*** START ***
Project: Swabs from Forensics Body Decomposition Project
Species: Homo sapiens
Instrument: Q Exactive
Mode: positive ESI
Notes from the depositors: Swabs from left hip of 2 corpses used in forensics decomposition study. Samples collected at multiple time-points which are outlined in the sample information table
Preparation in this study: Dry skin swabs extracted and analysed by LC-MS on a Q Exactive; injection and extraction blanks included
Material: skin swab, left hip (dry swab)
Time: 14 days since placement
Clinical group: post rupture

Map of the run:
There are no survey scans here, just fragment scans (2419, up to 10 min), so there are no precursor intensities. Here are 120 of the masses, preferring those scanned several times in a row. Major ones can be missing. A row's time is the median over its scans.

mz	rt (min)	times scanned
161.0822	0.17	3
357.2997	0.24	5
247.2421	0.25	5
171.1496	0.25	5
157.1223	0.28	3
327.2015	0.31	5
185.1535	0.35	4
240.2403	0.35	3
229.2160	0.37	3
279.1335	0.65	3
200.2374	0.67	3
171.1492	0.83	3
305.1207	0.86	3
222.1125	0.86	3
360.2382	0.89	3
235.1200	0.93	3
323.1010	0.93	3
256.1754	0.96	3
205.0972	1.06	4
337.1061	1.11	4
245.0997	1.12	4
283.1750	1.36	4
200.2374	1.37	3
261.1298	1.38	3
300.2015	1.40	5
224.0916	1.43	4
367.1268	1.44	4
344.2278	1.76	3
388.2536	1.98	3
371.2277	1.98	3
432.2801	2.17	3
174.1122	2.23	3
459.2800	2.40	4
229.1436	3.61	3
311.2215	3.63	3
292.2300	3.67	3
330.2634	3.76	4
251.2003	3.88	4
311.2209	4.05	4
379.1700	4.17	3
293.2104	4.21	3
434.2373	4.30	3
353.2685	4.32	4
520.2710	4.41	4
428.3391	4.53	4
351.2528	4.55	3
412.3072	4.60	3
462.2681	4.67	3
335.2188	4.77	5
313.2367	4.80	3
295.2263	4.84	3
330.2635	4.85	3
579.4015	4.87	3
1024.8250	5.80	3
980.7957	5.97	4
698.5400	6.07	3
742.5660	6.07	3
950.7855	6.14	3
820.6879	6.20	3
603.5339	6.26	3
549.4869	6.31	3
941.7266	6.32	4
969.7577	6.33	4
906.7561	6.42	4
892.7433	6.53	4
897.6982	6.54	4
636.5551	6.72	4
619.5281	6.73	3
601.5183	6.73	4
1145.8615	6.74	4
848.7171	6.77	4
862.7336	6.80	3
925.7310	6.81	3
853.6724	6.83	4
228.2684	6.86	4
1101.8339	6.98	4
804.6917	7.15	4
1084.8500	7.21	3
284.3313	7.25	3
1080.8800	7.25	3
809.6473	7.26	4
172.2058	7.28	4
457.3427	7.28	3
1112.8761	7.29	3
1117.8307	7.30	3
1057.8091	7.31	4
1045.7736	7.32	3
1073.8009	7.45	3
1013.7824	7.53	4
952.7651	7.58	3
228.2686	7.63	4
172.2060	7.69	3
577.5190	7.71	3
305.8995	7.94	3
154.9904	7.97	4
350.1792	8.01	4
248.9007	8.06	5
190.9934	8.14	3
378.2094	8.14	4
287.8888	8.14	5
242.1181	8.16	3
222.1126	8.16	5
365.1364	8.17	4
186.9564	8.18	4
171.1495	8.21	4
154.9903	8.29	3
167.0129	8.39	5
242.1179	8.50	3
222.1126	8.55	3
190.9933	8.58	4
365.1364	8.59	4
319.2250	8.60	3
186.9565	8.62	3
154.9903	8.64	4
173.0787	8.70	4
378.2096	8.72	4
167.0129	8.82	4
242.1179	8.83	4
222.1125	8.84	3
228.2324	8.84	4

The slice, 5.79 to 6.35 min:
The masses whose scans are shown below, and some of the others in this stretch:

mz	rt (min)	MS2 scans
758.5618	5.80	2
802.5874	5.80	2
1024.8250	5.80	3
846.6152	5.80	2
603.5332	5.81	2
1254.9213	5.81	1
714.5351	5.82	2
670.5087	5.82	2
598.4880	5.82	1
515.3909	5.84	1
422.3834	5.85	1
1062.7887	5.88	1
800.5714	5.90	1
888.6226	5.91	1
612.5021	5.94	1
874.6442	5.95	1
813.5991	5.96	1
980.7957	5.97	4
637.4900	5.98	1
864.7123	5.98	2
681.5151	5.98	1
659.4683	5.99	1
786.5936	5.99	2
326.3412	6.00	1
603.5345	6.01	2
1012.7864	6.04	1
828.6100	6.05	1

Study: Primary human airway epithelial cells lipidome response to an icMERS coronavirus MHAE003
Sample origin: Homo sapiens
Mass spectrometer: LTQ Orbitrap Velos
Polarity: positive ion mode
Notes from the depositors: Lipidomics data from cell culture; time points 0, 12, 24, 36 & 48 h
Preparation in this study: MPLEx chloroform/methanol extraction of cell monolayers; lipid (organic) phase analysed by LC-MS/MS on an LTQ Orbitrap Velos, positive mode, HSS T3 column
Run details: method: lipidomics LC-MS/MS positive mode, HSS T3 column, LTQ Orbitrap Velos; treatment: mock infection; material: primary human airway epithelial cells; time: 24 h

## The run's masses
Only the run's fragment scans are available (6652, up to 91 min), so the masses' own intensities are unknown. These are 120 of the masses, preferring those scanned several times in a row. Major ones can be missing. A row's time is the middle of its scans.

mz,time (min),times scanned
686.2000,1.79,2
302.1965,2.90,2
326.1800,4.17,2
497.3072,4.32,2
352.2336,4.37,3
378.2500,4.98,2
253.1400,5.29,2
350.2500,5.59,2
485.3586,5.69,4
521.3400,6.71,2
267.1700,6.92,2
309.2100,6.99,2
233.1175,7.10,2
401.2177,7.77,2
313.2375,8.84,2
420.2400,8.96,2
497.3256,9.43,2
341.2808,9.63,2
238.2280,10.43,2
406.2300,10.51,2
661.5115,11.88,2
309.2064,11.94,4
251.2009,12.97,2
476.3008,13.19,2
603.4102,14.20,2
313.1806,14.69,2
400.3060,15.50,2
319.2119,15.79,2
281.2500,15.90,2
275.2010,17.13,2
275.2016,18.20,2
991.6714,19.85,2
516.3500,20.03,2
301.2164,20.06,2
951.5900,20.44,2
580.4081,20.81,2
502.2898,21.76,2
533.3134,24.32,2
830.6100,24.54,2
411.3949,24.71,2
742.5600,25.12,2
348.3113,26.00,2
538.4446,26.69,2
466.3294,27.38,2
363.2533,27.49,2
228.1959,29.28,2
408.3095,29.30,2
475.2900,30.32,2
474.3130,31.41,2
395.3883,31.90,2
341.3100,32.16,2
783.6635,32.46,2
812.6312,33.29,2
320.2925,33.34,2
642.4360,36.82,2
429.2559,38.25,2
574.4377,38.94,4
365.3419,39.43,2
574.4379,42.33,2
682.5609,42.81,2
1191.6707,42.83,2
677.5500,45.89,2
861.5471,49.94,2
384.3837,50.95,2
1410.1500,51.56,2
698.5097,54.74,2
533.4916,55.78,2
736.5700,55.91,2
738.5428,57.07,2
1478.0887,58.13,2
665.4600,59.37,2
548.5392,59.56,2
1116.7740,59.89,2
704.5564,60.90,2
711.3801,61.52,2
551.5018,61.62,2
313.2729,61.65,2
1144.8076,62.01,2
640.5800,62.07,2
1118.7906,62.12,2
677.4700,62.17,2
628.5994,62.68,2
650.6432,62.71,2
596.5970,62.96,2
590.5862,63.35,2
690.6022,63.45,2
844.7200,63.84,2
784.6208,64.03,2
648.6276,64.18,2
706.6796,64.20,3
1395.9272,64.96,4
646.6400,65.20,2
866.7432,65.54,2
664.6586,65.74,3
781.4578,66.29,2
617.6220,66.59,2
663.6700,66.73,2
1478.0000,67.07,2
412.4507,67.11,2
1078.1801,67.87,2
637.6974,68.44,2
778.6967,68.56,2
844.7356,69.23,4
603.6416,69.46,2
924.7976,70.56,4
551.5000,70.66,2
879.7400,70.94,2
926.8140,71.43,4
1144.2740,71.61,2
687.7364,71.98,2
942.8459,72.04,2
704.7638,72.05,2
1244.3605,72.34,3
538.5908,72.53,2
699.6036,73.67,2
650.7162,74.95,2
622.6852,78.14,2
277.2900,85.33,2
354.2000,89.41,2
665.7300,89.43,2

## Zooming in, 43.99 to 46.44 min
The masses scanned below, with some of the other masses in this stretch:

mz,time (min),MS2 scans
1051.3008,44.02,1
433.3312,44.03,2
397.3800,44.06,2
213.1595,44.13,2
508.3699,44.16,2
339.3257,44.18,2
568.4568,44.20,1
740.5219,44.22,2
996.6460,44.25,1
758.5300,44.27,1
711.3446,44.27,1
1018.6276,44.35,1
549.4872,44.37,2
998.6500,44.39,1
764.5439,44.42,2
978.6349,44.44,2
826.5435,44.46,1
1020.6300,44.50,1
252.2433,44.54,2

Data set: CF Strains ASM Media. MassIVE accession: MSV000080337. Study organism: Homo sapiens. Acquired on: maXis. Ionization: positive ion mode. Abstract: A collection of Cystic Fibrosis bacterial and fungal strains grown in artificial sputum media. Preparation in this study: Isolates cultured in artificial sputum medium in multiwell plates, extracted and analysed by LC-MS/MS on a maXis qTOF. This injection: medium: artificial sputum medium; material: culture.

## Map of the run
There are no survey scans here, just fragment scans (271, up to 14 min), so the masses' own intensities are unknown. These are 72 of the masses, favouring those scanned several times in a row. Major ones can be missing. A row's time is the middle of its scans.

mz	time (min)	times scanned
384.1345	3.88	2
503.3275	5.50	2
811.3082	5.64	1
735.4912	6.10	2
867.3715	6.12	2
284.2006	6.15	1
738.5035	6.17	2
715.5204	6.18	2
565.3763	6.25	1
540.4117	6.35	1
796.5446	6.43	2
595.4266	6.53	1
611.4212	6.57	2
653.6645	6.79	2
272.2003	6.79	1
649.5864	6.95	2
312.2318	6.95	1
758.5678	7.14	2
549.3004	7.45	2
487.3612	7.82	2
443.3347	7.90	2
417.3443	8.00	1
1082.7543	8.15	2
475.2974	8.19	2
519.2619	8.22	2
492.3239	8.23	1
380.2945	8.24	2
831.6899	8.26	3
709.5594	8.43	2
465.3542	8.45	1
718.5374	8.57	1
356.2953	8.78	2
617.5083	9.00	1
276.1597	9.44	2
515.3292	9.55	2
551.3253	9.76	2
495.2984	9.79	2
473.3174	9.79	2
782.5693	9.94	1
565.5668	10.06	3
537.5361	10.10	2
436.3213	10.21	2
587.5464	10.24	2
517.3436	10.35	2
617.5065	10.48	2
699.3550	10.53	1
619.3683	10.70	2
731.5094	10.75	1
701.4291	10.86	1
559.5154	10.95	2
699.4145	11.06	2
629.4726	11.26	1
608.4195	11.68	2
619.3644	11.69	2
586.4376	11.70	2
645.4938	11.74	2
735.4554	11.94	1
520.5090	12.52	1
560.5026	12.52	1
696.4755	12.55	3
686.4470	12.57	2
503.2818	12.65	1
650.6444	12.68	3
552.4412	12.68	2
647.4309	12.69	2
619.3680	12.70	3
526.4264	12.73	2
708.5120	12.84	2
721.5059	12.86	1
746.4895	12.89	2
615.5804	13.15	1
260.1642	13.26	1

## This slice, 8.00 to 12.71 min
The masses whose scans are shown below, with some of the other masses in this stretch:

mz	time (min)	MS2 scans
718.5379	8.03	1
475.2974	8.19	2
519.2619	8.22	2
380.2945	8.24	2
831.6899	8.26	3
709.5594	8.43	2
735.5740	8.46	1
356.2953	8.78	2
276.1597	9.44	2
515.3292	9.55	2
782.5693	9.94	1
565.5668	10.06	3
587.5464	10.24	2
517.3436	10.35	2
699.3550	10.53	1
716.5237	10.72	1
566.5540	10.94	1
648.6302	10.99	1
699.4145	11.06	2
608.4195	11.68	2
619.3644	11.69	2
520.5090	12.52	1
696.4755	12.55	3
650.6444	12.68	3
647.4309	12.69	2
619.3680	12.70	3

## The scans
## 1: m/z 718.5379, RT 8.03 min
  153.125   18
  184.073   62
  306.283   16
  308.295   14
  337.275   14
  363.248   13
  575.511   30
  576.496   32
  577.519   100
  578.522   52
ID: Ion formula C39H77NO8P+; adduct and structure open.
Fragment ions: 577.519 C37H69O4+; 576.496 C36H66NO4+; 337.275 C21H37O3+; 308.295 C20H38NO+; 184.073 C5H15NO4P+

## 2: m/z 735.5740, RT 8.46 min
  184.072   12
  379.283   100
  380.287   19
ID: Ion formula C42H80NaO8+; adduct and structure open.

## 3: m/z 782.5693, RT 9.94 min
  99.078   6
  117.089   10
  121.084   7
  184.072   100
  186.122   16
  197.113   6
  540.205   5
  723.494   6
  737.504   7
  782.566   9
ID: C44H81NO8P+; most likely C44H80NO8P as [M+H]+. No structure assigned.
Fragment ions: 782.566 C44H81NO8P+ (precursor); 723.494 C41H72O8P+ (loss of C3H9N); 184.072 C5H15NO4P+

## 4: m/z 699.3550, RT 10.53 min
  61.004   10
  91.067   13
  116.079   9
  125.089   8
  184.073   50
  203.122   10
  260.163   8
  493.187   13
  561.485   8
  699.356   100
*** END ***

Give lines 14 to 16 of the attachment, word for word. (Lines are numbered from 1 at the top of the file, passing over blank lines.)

357.2997	0.24	5
247.2421	0.25	5
171.1496	0.25	5